In letting my blog lapse into a coma, I seem to have missed a very important anniversary: I have been unemployed for more than a year now! [Insert cheers and confetti.] Among the people I know, I’m sort of the grizzled veteran of joblessness. (Except not grizzled. Still rather fabulous, really.) So many people I know are out of work now, that meeting up with people has turned into “Oh, you’re looking for a job too? How long has it been for you?” and I always have seniority. So, go me.
The thing about long stretches of joblessness is that they contain several phases:
1. Enjoying the novelty of not having to get up and go to work in the morning.
2. Engaging in some old-fashioned, bright-eyed optimism.
3. Facing rejection.
4. Feeling like you might as well just print up a bunch of resumes and then set them on fire because that would do just as much good as mailing them (and you wouldn’t have to pay postage!).
5. Acquiring that sad hollow-eyed slumped-shouldered look.
6. Wearing sweatpants and watching a lot of daytime TV and crying when the bank statement arrives in the mail.
7. Thinking about stabbing people whenever they ask you how the job search is going, but not stabbing to kill or anything, because that would just be mean.
8. Getting a hobby.
9. Realizing that jobs have turned into urban legends — “Hey, I think this place is hiring… I heard that a friend of my cousin’s sister’s boyfriend got an interview there, so you should check it out.”
10. Going back to enjoying not having to get up and go to work in the morning, because you might as well.
If you let it, the entire experience would be enough to make you want to jump off a bridge. And while there are moments of that, certainly, born out of that general feeling of uselessness, the financial concerns and the constant blows to the self-esteem, the important thing to keep in mind is that it’s not personal, it’s just business. It feels personal when you spend hours writing a cover letter that is so amazingly beautiful it ought to make those who read it have to lock themselves in a bathroom stall and weep for a full 10 minutes due to being so completely overwhelmed by how amazing you are, and you get no response whatsoever, not even when you contact them and ask for a response, but to them, it’s not. You’re just a number, not a person thinking “Maybe this will be it.” They probably didn’t read that brilliant cover letter anyway. So, chin up. It’s not you, it’s them.
Well okay, sometimes it is you, but let’s not focus on that. The fact remains that no matter how many applications they get, and how unqualified any of us may be for something, these HR people could at the very least send us a note saying “No, I’m not hiring you, so fuck off,” in an entirely more diplomatic way than that, instead of just leaving people hanging without any sort of response whatsoever, because that, friends, is their job.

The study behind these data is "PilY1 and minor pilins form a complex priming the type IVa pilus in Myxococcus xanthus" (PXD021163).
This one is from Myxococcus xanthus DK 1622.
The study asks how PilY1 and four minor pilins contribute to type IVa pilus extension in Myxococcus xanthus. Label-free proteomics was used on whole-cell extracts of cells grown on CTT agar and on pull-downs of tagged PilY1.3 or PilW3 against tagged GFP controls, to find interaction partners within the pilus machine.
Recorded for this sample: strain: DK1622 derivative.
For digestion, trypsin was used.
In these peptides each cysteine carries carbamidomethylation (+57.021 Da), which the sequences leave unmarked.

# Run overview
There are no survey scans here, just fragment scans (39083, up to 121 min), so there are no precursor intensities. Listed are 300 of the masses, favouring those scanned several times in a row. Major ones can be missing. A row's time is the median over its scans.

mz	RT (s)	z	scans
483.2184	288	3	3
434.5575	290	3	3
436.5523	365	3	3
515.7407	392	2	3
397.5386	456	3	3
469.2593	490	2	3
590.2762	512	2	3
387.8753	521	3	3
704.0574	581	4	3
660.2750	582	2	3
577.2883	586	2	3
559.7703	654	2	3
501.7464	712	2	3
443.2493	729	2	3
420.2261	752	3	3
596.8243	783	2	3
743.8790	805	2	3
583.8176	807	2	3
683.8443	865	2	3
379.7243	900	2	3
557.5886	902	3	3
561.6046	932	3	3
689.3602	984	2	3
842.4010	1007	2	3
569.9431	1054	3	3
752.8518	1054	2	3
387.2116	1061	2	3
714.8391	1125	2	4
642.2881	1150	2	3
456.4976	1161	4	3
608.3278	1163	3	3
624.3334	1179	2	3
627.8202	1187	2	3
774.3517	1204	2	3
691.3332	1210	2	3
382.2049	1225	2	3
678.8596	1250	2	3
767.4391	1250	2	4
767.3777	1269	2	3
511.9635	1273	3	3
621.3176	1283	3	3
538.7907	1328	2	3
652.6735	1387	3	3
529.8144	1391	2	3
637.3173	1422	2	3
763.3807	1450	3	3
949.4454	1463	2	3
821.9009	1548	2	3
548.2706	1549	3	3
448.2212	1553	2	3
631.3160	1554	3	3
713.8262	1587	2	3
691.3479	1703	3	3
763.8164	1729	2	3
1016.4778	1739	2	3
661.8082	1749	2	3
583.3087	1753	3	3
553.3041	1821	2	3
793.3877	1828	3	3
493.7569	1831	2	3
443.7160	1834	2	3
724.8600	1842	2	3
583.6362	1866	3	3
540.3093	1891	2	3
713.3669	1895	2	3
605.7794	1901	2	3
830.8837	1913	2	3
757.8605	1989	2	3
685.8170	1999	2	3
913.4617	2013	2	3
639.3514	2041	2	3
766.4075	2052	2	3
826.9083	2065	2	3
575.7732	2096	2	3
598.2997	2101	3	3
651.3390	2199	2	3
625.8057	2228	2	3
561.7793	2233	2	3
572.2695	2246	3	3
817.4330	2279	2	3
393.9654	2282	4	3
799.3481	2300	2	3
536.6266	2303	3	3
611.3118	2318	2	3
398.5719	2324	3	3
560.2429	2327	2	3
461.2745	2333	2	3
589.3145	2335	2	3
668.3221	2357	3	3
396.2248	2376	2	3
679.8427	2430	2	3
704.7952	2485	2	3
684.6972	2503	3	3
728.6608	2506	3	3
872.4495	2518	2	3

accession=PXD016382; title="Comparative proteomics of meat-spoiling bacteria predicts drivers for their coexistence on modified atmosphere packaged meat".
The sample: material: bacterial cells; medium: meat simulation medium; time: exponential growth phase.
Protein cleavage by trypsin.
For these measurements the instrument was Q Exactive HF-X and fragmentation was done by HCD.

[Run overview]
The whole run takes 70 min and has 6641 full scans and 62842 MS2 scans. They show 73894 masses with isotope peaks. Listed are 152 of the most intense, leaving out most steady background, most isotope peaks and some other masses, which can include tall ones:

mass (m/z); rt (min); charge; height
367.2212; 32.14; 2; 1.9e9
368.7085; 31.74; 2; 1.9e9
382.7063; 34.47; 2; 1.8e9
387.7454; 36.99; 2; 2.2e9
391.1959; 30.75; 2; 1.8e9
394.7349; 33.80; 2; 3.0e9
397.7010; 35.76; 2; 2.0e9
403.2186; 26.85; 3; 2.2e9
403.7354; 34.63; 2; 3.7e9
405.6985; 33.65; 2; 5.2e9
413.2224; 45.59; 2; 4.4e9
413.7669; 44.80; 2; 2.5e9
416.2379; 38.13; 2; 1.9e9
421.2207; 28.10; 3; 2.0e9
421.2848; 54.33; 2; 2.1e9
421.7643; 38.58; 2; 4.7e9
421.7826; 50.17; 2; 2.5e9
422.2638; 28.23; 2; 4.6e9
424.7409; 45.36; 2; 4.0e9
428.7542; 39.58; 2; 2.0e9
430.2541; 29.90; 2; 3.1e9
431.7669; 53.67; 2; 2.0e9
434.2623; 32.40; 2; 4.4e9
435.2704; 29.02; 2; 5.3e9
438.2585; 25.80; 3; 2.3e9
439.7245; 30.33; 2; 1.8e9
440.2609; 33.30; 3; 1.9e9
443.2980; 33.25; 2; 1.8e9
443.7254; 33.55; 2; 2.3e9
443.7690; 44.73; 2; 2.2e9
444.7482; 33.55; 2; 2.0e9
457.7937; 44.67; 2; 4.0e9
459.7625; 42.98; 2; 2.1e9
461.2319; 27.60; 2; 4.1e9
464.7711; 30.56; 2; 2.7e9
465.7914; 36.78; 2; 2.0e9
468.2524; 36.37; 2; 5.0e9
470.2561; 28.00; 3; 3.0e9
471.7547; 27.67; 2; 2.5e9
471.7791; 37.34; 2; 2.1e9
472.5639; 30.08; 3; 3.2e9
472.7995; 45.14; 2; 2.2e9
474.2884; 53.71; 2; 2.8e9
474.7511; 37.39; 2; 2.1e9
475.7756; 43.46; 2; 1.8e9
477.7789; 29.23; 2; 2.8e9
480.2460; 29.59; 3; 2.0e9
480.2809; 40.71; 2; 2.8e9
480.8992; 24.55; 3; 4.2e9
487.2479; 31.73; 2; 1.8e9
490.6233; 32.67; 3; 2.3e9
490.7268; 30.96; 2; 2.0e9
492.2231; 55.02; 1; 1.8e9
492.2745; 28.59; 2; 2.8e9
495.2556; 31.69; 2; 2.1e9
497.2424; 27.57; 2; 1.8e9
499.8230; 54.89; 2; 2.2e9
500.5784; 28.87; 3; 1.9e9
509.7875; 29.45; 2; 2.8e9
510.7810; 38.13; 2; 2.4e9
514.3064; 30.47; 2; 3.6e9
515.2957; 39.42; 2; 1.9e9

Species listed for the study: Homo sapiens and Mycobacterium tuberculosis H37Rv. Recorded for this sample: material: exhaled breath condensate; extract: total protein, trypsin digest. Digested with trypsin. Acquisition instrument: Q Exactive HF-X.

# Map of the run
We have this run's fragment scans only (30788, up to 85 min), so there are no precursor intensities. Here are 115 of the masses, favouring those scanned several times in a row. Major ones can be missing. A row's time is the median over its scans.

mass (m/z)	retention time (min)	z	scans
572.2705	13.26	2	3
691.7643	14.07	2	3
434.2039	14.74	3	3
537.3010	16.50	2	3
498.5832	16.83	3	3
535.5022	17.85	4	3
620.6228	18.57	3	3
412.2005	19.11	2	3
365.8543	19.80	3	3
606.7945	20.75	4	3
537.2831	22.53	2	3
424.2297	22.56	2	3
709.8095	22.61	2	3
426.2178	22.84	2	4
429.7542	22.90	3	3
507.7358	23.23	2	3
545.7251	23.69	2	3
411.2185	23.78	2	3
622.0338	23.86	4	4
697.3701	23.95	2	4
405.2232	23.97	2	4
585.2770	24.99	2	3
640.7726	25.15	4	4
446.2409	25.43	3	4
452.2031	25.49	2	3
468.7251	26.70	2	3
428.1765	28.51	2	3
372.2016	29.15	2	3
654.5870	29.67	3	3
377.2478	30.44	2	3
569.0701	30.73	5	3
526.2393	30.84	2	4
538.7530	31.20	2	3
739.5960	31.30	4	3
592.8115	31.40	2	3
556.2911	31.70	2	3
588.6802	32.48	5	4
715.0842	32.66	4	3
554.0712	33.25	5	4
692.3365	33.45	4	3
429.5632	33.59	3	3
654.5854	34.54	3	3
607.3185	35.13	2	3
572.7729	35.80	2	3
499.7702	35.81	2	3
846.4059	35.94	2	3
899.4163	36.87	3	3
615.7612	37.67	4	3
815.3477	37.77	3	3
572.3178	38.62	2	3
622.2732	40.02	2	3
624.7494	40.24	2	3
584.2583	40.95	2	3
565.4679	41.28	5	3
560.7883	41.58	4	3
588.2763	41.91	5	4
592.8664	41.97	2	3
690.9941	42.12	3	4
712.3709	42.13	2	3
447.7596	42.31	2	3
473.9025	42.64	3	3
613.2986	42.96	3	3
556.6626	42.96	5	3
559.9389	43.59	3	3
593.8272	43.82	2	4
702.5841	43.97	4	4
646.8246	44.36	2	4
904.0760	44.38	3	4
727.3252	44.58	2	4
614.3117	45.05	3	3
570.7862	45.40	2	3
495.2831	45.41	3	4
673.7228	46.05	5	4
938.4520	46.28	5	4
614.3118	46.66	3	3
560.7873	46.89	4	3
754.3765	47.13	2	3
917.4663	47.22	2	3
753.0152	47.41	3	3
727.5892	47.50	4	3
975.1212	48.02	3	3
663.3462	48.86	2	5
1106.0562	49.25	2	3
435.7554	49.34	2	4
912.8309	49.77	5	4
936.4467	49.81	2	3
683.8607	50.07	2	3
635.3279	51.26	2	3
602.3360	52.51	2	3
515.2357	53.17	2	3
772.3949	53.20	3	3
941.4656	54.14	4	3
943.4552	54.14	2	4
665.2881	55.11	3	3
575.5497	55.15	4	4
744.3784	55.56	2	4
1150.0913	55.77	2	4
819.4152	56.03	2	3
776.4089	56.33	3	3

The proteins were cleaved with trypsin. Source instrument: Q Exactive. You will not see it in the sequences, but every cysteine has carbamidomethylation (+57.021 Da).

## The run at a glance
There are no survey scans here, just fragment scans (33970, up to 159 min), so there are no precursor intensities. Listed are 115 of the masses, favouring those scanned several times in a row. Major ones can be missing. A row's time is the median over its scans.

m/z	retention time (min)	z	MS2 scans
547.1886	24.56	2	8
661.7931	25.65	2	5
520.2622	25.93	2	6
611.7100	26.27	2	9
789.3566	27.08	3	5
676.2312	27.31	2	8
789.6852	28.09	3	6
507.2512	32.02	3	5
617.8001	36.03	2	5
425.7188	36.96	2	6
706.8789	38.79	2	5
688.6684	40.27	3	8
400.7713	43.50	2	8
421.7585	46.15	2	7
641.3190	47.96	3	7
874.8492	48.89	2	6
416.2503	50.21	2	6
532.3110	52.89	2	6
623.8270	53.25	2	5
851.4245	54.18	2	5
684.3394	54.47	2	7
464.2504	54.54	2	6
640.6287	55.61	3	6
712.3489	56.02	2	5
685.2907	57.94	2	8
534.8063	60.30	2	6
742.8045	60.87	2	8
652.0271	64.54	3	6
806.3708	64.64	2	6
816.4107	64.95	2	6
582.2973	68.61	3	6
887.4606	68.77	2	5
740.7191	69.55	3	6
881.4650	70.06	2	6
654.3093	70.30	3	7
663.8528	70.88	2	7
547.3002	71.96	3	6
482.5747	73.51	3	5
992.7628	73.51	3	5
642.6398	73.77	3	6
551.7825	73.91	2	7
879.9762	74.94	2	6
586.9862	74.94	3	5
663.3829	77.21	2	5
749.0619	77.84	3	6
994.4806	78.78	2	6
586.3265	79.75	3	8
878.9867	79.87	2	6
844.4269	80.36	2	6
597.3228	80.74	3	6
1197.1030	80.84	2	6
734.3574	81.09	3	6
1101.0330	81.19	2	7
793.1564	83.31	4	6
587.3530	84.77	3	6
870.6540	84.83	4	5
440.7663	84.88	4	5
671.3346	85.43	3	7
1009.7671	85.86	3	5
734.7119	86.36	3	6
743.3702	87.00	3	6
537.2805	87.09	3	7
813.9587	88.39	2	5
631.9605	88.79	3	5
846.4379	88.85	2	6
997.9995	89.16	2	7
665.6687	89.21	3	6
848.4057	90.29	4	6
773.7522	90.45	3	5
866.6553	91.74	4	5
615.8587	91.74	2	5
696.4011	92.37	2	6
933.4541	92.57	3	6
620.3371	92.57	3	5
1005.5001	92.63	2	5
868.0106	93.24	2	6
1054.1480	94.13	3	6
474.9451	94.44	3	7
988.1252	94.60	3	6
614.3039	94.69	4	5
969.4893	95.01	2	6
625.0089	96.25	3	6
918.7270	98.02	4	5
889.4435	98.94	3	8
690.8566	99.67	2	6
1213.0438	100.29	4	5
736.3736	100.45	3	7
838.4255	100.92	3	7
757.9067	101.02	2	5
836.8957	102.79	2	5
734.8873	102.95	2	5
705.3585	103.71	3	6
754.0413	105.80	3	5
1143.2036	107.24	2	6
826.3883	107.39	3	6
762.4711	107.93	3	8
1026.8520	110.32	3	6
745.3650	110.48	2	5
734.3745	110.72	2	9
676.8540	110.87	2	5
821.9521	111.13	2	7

Anyway, in order to accentuate the positive in all of this, I’d like to provide those among us who may be hobbling through the unemployed life with a list of reasons why it’s not so bad. Everything changes, this too shall pass, blah blah etc., so let’s enjoy this for what it is, shall we? Here we go:
1. You’re not beholden to the 9-5 world anymore
This is perhaps the biggest and most obvious benefit of not having a job. Your time is your own. If you’ve always been a night owl straining to fit yourself into the morning person’s world so that you could show up for work on time every day, you don’t have to do that anymore. If you want, you can stay up until 3 a.m. and sleep until noon. Take the dog for a walk in the middle of the morning. Sit around in your pajamas all day. Do what you want. Your time is your oyster.
2. Not having to deal with workplace issues
Whenever a friend complains to you about what’s going on where they work, you can smile because ha! The phrase “sucks to be you” comes to mind.
3. You can do that stuff you never had time to do before
If you were waiting until you retired to finally read À la recherche du temps perdu, guess what? You can do it now! You’re kind of retired now, right? I mean, yes, without the pension and nobody gave you a gold watch when you lost your job, but still. If someone had given you a gold watch, you’d just have sold it because you’re broke, man. Wait, I’m focusing on the positive. You have time for stuff. If you want to spend an entire morning figuring out how to tie a ladder to the ceiling so you can take a picture, go right ahead. You kept waiting for a free weekend to re-caulk the tub? Who needs a free weekend when a Wednesday is all the same to you? Want to learn how to make the perfect pie crust? What’s stopping you? Nothing! Do it! (And then when you do make the perfect pie crust and incorporate pie with that, invite me over. Mmmm, pie.) Learn how to knit. Paint your bedroom. Write that novel you always meant to write. Volunteer. Not to be irritatingly Nike about things, but just do it. People have a misconception about unemployment, thinking that the jobless are just sitting around doing nothing except eating Cheetos all day, and that’s only true if you make it true. Just because nobody’s paying you, it doesn’t mean you can’t do stuff you want to do, and it’s the perfect time for so much. Take advantage of it.
4. Every day is like Saturday
No more working for the weekend. Every day is the weekend. Suck on that, employed people.
5. Pants optional
So that’s a brief list, but it’s all true, and I’m sure there are many more things that could go on this list. Remember: there are worse things in life than not having a job, like having a job you hate. That’s way worse, no matter how much of a paycheck comes along with it. So enjoy the time off, and don’t let it get you down. Things will change, and in the meantime, there’s always an episode of Law & Order for you to watch on TV somewhere.